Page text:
Another benefit, of a short sale is that creditors typically accept the proceeds of the sale as a settlement, and will give up the right to sue you to recover amounts unpaid after a short sale delivers less than the total outstanding loan, although this is not always the case. Unless the Lender agrees not to pursue legal action, it can file a lawsuit to recover the difference of the unpaid loan balance. If the Lender agrees to a short sale, you must be sure to obtain an agreement from the Lender that it will not pursue legal action to recover the unpaid loan balance after a short sale. This is why is it very important to have appropriate legal representation when involved in a short sale transaction.

In addition, in most cases the Lender will consider any portion of the forgiven debt as regular income to the borrower and will issue a 1099 for that amount to the IRS – meaning that the homeowner will have to pay income taxes on the forgiven amount. This is why it is very important to discuss the tax implications of a short sale with your accountant.

It is very important to get sound legal advice before entering into a short sale transaction, or any other foreclosure alternative. At Menicucci Villa Panzella Calcagno PLLC, we have the experience and legal knowledge to help you find the alternative that’s right for your situation, and to help you achieve your goals.

Why do I need a property survey?

Why do I need a property survey?

Anthony Palumbo lawyer litigation expert

Anthony Palumbo, Esq.

One of the most frequent questions I receive from many of my clients who are purchasing a home is, “Why do I need a survey of my property?” Whether it is a first-time homebuyer or not, this question has become more and more common. The reasons why I hear this question asked frequently are usually the same. The mortgage lender does not require a survey for the closing, the buyer wants to avoid the cost for a new survey, and the cost and delays that might arise waiting for the survey to be completed. Despite these reasons, a homebuyer should get a survey done prior to making any purchase of real estate.

What is a Survey?

The process of surveying real property has been around for thousands of years and has been the cornerstone for identifying who owned what parcel of land. Simply put, a survey is defined as a map or plan of a property with detailed descriptions and measurements of the boundaries and any improvements, and restrictions that are contained within those boundaries.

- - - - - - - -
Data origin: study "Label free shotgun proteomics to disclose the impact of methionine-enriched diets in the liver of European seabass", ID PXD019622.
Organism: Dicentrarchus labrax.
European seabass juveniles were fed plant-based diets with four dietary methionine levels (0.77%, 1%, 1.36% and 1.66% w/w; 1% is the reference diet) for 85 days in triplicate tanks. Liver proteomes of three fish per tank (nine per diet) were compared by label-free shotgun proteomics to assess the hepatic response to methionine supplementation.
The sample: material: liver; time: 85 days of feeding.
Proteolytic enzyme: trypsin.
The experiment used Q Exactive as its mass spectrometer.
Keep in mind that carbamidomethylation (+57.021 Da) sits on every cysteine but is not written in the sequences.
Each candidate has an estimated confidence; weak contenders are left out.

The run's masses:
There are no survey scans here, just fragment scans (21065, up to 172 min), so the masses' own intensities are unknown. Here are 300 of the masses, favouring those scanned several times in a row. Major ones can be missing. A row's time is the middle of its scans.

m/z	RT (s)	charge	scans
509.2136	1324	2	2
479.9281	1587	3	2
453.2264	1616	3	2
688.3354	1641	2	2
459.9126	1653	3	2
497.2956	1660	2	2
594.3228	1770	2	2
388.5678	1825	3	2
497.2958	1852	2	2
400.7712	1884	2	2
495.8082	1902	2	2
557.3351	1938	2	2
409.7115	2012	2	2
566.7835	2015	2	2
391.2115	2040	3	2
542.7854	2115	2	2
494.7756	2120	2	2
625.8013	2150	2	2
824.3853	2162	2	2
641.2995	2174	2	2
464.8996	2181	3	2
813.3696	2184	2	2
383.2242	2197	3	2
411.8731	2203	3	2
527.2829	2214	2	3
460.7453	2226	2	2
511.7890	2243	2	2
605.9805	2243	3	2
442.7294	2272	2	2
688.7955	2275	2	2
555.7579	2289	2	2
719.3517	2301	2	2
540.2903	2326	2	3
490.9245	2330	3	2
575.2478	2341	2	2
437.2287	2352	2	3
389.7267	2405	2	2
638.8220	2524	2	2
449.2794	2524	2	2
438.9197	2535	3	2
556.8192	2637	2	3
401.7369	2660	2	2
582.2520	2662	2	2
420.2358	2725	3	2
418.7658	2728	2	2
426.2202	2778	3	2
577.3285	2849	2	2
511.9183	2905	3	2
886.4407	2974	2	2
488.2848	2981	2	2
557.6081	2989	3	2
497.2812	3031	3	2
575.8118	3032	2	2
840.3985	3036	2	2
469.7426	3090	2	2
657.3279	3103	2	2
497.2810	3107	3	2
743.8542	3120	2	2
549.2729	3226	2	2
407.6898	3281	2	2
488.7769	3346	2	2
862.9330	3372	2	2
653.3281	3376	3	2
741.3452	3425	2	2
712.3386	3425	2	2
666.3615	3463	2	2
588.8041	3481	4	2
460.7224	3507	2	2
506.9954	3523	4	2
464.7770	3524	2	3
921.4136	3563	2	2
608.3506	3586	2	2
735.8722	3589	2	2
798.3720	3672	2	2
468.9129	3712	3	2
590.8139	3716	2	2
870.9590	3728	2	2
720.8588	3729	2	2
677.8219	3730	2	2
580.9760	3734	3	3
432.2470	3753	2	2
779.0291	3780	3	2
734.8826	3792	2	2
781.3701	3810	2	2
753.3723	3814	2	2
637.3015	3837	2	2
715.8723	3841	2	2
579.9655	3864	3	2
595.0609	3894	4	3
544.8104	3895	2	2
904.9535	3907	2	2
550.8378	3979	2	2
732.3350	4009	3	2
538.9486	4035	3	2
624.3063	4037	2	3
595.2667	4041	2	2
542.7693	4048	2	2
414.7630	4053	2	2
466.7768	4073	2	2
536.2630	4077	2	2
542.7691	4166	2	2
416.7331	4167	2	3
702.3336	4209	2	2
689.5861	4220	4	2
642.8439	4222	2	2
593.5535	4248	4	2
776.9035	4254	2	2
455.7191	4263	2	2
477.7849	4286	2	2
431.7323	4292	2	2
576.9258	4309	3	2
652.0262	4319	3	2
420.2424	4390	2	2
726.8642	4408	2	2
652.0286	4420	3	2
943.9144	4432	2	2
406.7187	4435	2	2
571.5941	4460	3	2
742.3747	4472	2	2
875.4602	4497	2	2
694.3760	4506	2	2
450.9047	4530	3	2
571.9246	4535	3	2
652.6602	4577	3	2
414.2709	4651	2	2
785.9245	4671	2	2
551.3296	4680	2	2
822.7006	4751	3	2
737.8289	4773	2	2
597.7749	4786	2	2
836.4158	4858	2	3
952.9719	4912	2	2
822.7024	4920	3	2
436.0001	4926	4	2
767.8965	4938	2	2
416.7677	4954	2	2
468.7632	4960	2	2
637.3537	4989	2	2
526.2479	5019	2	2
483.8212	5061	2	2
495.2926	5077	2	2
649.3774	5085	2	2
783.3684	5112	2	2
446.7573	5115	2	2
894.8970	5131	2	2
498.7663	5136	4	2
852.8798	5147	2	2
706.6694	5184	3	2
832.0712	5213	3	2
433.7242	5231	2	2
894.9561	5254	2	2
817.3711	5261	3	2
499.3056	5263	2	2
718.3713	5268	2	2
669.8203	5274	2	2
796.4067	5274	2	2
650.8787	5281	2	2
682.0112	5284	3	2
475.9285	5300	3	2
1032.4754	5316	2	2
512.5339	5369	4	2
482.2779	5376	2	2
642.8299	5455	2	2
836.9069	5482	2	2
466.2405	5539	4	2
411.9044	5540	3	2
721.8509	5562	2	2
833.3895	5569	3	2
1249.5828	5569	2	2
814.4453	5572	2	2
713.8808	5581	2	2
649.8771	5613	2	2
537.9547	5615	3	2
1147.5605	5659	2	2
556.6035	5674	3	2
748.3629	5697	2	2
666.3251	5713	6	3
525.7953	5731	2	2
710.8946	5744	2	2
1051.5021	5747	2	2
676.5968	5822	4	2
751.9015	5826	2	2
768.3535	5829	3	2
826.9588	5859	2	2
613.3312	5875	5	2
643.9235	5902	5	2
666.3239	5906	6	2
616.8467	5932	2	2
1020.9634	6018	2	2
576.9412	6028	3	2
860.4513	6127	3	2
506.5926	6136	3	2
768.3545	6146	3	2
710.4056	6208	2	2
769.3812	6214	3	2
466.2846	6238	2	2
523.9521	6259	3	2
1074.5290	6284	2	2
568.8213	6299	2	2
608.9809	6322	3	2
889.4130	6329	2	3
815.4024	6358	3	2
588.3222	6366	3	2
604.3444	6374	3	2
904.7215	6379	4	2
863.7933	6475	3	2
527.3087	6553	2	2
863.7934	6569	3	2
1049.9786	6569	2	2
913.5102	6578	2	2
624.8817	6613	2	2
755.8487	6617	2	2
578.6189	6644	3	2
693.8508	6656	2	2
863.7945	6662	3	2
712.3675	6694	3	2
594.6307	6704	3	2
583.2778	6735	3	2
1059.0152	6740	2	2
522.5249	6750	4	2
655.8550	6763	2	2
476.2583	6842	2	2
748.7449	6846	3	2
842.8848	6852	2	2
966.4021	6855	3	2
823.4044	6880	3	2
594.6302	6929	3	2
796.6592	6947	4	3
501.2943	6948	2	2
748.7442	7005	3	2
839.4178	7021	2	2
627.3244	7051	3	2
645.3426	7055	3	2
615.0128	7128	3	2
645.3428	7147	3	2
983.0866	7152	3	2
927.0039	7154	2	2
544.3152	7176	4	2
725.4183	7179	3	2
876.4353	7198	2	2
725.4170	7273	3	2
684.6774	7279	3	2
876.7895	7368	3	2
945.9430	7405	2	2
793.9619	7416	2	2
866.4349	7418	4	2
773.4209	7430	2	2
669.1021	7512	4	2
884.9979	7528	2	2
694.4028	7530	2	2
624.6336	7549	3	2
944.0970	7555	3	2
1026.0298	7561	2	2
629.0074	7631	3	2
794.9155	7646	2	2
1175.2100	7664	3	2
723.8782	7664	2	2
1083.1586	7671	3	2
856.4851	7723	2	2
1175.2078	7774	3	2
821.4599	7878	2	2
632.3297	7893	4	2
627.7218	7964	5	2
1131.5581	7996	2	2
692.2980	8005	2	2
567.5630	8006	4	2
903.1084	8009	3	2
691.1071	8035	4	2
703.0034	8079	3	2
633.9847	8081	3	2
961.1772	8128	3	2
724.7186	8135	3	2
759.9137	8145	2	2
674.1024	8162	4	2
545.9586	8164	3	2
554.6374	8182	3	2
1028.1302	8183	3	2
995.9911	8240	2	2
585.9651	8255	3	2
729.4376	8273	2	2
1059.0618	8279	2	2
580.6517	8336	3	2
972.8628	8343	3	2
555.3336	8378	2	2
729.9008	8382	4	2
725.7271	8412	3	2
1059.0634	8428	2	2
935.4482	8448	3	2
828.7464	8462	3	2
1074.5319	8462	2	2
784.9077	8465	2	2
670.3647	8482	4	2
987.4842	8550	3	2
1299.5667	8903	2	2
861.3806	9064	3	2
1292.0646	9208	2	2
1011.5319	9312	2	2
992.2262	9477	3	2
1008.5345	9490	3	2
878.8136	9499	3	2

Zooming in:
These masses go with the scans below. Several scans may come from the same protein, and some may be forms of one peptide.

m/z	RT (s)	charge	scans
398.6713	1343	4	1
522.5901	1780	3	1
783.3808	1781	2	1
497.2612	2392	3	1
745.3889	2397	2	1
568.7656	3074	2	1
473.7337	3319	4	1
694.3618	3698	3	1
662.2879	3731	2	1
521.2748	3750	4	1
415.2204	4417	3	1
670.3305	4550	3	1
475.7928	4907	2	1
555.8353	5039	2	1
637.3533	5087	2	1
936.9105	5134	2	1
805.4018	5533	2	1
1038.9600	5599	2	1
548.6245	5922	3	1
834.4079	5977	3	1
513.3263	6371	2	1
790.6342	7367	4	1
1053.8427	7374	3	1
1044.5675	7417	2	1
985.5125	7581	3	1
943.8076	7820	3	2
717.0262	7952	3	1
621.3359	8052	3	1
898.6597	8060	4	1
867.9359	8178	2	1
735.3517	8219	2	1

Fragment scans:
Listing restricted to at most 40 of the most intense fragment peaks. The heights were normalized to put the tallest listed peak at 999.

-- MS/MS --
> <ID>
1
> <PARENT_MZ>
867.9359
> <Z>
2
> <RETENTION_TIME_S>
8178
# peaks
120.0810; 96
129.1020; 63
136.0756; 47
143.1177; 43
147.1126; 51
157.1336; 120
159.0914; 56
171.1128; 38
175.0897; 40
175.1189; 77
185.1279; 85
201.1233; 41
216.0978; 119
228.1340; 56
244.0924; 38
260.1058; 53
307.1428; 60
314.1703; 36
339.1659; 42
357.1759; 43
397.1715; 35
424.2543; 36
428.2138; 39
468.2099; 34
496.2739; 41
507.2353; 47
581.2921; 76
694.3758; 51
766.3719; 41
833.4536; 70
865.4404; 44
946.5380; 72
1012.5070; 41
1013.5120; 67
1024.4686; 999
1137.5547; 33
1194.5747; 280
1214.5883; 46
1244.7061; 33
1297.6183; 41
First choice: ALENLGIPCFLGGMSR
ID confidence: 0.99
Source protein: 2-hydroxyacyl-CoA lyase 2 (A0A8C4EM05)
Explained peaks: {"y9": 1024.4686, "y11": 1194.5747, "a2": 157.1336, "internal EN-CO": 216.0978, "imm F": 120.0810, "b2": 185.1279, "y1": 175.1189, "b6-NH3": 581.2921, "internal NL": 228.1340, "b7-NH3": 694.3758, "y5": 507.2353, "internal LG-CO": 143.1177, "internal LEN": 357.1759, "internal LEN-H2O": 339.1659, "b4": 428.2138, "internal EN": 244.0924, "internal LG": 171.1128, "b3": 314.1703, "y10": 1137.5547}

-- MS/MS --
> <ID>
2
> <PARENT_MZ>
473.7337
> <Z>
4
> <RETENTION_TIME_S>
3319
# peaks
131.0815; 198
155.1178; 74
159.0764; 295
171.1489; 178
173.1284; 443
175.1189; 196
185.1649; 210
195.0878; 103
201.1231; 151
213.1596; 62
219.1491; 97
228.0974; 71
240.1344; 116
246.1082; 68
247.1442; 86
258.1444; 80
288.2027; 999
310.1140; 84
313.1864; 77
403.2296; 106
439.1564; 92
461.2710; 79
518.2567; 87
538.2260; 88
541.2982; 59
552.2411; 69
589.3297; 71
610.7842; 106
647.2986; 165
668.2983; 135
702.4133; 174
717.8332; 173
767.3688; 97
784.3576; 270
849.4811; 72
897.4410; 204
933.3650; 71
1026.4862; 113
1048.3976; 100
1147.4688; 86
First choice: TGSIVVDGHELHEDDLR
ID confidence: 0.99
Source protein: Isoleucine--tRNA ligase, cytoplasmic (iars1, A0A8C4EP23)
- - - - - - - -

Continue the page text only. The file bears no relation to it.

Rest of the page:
If you are buying a property, the survey company will research the property and prepare a survey map which will show the boundary lines around your home and parcel of land and any improvements on the property and their dimensions and locations, such as: buildings, patios, pools, garages, and driveways. Because most improvements are required to be located a certain distance from other improvements and property lines and filed plans; permits and certificates of occupancy usually limit the size of the improvements. The information contained in a survey is vital for a buyer to determine the legality of such improvements. A survey will also display whether or not any of your improvements might encroach upon your neighbor’s property that may cause legal disputes, and the existence of any easements over said property. Basically, a survey will reveal if the legal description of the parcel of land correctly matches the outline of your property.

If you are selling a property you may have to provide the buyer with an up-to-date survey of your property. This can help provide the buyer confidence in their purchase, verify the size and expanse of their new property, and help avoid later legal snafus that can arise from an inaccurate property description.

So, the answer to the question “Why do I need a survey?” is a resounding YES. A survey is fundamental to the ownership of property. However, as previously mentioned, a client might claim the following reasons for not needing a survey: